1st - A First Nations Economic Initiative (concluded) in the Northwest area of the province of British Columbia: to assist in enabling economic development and cultural well-being in 25 communities representing 9 First Nations in this region, through the introduction of a cognition-based private sector entrepreneurship model. This involved active participation in the First Nations Think Tank on Wealth Creation 1999 - 2002, and has resulted in the publication of Think Tank findings in the book: Masters in Our Own House: The Path to Prosperity. Key chapters include the following:
2nd - A Greater China Initiative (also concluded): to link new entrepreneurial cognition-based models of global entrepreneurial management into the East Asian economy: Taiwan, Hong Kong, and Mainland China. This has resulted in holding in the fall of 2001 a venture capital professional training seminar: "21st Century Venture Capital" at the National Administrative University in Beijing (attended by approximately 25% of the venture capitalists active in PRC at the time); in my successful introduction of a course in Global Entrepreneurship into the curriculum of the Guanghua School of Management at Peking University; and also in the development of curriculum for an International Executive MBA seminar with National Sun Yat Sen University in Taiwan, held annually at the University of Victoria 2001 - 2003.
3rd - The Venture Analysis Standards 2004-08 Initiative (being extended): to launch the "quality movement" in entrepreneurial management and the formation of new ventures. Beginning at USASBE in 1998, and in response to the question: "Why should 50 - 80% of new ventures fail?", a group of dedicated scholars, is pressing forward with an initiative to form a "venture analysis standards board" exploratory committee by the end of the year 2008, and to introduce new venture technology into the process of entrepreneurial management and the formation of new ventures. This has resulted in the preparation and dissemination of the web-accessible (password controlled) software: the New Venture Template method of new business screening (the NVT method), supported by the Venture Analysis Standards 2000 Workbook, through teaching to and involvement of students, and (in the early stages of proposal and application) in the West Texas Coalition for Innovation and Commercialization, where properly trained individuals can apply this demonstration methodology to improve venture screening results.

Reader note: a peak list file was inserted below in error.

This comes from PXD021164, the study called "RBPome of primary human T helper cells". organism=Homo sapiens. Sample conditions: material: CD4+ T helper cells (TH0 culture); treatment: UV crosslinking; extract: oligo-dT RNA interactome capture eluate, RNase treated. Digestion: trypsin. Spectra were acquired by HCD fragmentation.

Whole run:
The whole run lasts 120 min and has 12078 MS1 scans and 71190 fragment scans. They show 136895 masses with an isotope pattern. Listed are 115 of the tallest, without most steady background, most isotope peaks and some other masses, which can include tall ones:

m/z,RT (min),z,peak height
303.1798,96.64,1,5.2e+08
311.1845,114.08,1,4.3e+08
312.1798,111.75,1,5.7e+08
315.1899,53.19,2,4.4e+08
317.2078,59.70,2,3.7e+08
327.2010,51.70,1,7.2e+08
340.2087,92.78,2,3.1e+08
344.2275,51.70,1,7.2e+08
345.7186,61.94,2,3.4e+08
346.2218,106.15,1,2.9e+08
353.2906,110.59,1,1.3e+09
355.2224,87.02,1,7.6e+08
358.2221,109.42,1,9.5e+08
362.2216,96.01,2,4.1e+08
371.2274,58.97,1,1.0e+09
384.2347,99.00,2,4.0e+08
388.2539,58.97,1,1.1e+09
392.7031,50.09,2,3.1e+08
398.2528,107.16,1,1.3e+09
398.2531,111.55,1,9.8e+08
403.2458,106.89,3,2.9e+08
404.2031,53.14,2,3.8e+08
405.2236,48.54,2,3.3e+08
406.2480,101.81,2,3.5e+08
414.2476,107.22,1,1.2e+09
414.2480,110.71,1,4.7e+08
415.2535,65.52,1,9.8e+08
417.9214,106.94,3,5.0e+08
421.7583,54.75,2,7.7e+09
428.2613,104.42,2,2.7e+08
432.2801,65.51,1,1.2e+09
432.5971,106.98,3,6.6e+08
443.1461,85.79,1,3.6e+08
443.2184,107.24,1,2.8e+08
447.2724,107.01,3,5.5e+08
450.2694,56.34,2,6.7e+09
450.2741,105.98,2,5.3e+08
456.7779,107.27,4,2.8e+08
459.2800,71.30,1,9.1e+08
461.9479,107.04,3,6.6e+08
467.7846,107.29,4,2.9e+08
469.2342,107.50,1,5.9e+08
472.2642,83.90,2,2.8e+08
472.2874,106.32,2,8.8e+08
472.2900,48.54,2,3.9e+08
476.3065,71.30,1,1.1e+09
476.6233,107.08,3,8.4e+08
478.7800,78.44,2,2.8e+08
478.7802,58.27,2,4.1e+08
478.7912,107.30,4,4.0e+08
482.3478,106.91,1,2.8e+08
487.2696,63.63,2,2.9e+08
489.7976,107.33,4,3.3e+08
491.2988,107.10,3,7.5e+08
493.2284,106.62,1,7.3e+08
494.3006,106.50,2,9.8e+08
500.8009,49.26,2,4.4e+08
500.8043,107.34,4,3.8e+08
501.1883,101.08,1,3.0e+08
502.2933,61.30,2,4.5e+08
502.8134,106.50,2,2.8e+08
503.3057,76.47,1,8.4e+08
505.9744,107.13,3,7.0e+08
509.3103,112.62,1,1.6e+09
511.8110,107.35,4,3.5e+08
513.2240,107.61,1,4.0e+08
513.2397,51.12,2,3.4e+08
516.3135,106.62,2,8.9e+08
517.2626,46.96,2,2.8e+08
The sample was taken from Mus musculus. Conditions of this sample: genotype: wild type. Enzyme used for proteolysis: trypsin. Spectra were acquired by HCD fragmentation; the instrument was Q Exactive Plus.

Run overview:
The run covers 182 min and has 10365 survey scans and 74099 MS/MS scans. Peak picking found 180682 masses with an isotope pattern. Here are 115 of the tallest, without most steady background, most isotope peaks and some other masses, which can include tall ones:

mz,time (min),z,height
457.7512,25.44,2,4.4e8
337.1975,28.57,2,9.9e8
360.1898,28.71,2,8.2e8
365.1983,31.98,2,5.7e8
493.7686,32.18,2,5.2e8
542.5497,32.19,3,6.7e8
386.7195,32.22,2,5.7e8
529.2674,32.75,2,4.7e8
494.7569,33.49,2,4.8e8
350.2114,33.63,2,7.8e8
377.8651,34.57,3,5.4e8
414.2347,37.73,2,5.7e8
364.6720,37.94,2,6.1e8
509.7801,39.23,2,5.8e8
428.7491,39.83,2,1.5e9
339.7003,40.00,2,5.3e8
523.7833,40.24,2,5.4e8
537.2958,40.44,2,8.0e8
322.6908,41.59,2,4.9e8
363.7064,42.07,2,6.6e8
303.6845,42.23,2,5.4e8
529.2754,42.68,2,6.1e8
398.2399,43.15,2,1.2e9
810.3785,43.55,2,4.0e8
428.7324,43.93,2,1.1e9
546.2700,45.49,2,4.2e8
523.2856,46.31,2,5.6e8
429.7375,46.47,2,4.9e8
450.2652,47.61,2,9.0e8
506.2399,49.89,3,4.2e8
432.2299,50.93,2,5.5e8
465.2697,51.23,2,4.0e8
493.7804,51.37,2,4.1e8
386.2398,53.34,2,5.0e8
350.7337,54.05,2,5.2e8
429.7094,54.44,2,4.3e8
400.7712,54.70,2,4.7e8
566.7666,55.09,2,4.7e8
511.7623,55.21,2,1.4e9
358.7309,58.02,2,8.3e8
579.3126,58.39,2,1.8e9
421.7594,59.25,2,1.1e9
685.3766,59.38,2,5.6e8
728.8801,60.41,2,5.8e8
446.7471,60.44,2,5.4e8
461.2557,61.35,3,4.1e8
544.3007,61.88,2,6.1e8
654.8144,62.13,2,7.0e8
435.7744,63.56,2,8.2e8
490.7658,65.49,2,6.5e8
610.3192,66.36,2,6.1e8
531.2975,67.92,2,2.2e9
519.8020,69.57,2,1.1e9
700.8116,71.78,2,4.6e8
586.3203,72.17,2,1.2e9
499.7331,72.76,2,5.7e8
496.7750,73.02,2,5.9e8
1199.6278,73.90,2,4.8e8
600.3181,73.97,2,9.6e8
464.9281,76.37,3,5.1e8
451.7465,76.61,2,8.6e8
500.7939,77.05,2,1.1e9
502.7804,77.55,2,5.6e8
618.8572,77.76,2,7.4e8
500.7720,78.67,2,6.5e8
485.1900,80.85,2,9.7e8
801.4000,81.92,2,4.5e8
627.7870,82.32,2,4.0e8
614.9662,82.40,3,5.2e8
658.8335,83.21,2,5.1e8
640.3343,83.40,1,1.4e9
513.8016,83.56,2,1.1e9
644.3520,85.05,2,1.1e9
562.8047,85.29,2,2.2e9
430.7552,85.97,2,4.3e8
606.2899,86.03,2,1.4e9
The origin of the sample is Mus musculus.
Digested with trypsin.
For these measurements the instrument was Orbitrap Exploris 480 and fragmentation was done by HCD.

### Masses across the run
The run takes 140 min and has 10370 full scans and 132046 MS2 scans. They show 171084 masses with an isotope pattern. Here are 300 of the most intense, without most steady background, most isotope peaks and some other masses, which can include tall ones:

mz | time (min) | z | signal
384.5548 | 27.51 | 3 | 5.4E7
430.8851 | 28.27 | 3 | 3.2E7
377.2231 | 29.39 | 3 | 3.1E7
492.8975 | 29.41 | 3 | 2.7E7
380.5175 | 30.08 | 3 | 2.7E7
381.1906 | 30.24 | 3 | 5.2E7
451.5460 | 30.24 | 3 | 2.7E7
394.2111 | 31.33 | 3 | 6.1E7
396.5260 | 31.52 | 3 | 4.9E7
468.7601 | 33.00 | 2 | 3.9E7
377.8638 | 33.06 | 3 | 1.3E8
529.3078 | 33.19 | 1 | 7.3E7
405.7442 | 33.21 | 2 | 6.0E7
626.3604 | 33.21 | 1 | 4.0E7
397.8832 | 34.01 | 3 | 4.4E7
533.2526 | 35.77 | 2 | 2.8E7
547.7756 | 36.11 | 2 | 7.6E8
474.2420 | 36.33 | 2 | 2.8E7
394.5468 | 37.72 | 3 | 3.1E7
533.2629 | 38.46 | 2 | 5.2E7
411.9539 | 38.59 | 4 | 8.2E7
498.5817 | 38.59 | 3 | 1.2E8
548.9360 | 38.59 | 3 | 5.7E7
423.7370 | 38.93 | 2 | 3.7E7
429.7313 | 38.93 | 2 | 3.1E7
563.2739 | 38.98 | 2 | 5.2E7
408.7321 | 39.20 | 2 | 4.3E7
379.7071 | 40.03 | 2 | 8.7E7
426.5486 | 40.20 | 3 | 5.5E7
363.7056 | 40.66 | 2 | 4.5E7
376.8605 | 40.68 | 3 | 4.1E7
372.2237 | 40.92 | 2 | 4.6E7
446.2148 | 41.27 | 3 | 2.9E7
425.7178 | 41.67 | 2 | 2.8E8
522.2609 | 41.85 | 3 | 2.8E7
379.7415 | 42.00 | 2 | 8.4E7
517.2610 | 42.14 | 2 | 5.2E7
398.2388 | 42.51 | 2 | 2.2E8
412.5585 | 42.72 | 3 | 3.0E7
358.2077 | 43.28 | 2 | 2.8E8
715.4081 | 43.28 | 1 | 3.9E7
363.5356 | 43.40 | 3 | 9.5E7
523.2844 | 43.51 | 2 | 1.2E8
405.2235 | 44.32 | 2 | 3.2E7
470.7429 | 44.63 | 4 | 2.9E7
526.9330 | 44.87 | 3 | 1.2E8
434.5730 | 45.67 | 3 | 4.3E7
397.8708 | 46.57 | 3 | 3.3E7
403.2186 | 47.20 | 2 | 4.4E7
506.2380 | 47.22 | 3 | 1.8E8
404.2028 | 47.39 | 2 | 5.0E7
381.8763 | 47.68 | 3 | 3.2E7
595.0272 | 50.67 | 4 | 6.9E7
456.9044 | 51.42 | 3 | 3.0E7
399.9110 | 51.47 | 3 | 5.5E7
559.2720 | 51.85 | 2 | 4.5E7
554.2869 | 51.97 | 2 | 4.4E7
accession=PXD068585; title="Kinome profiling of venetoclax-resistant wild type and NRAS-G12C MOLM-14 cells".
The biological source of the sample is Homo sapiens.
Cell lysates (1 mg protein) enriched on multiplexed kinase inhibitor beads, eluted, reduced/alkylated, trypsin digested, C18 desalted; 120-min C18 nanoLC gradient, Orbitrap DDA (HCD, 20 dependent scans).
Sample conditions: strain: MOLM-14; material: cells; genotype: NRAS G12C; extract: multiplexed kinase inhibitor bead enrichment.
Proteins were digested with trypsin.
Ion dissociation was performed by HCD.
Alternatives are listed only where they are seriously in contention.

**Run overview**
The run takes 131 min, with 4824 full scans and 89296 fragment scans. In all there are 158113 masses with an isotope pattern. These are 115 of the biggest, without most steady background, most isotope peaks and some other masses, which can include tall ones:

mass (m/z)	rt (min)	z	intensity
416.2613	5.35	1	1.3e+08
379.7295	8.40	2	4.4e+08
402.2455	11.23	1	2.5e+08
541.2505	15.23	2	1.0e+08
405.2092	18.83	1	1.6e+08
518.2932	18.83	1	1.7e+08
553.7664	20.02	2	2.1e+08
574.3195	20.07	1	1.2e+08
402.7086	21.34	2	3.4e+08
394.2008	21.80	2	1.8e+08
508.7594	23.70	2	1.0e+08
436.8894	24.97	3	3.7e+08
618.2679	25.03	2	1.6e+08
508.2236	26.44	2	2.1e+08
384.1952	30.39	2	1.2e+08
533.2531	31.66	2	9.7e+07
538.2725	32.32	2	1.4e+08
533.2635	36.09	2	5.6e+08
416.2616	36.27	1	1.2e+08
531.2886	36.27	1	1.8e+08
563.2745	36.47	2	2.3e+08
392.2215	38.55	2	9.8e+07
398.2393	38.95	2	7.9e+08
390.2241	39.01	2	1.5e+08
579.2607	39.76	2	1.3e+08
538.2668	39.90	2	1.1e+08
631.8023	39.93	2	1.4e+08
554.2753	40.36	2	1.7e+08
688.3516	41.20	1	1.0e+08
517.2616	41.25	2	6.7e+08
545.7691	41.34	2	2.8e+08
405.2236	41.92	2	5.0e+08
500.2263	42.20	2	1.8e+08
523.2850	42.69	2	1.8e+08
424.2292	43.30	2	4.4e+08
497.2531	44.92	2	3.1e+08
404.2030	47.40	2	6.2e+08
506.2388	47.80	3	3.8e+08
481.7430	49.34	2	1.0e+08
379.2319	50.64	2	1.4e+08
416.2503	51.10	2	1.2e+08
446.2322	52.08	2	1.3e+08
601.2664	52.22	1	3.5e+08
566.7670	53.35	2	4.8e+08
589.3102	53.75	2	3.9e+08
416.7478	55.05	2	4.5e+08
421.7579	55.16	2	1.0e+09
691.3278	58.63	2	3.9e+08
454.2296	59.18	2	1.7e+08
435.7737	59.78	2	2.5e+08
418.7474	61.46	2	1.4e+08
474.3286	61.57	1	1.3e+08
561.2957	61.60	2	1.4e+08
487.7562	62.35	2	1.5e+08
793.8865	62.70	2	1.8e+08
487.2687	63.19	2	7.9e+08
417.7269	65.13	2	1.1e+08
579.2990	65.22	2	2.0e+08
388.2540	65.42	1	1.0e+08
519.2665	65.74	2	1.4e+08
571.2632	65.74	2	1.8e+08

Preliminary effectiveness studies (Babson Paper and Journal of Private Equity Paper) suggest that in using a "known attributes" approach to new venture evaluation, the "hit rate" of venture capital decisions can be tripled in comparison to less-systematic approaches. Currently, the entrepreneurship programs of several universities teach the NVT method of venture screening using the VAS 2000 Workbook, and companion audio and video tapes as textual materials; and the noted venture capital conference convenor: The Wayne Brown Institute, Salt Lake City Utah, has used the NVT screening method successfully for several years, and through its Cooperative Venturing Network offers training in improved venture screening. Additionally, governmental, NGO, banking, and private entities use the NVT method and related demonstration standards to contribute to the accomplishment of their various goals, which has been effective in generating the trained and experienced professionals needed to begin the formation of the VAS 2004-08 Steering Committee contemplated in this initiative. The major remaining hurdle is the establishment of a perpetual endowment for the continual updating, dissemination, and perpetuation of the venture analysis standards movement.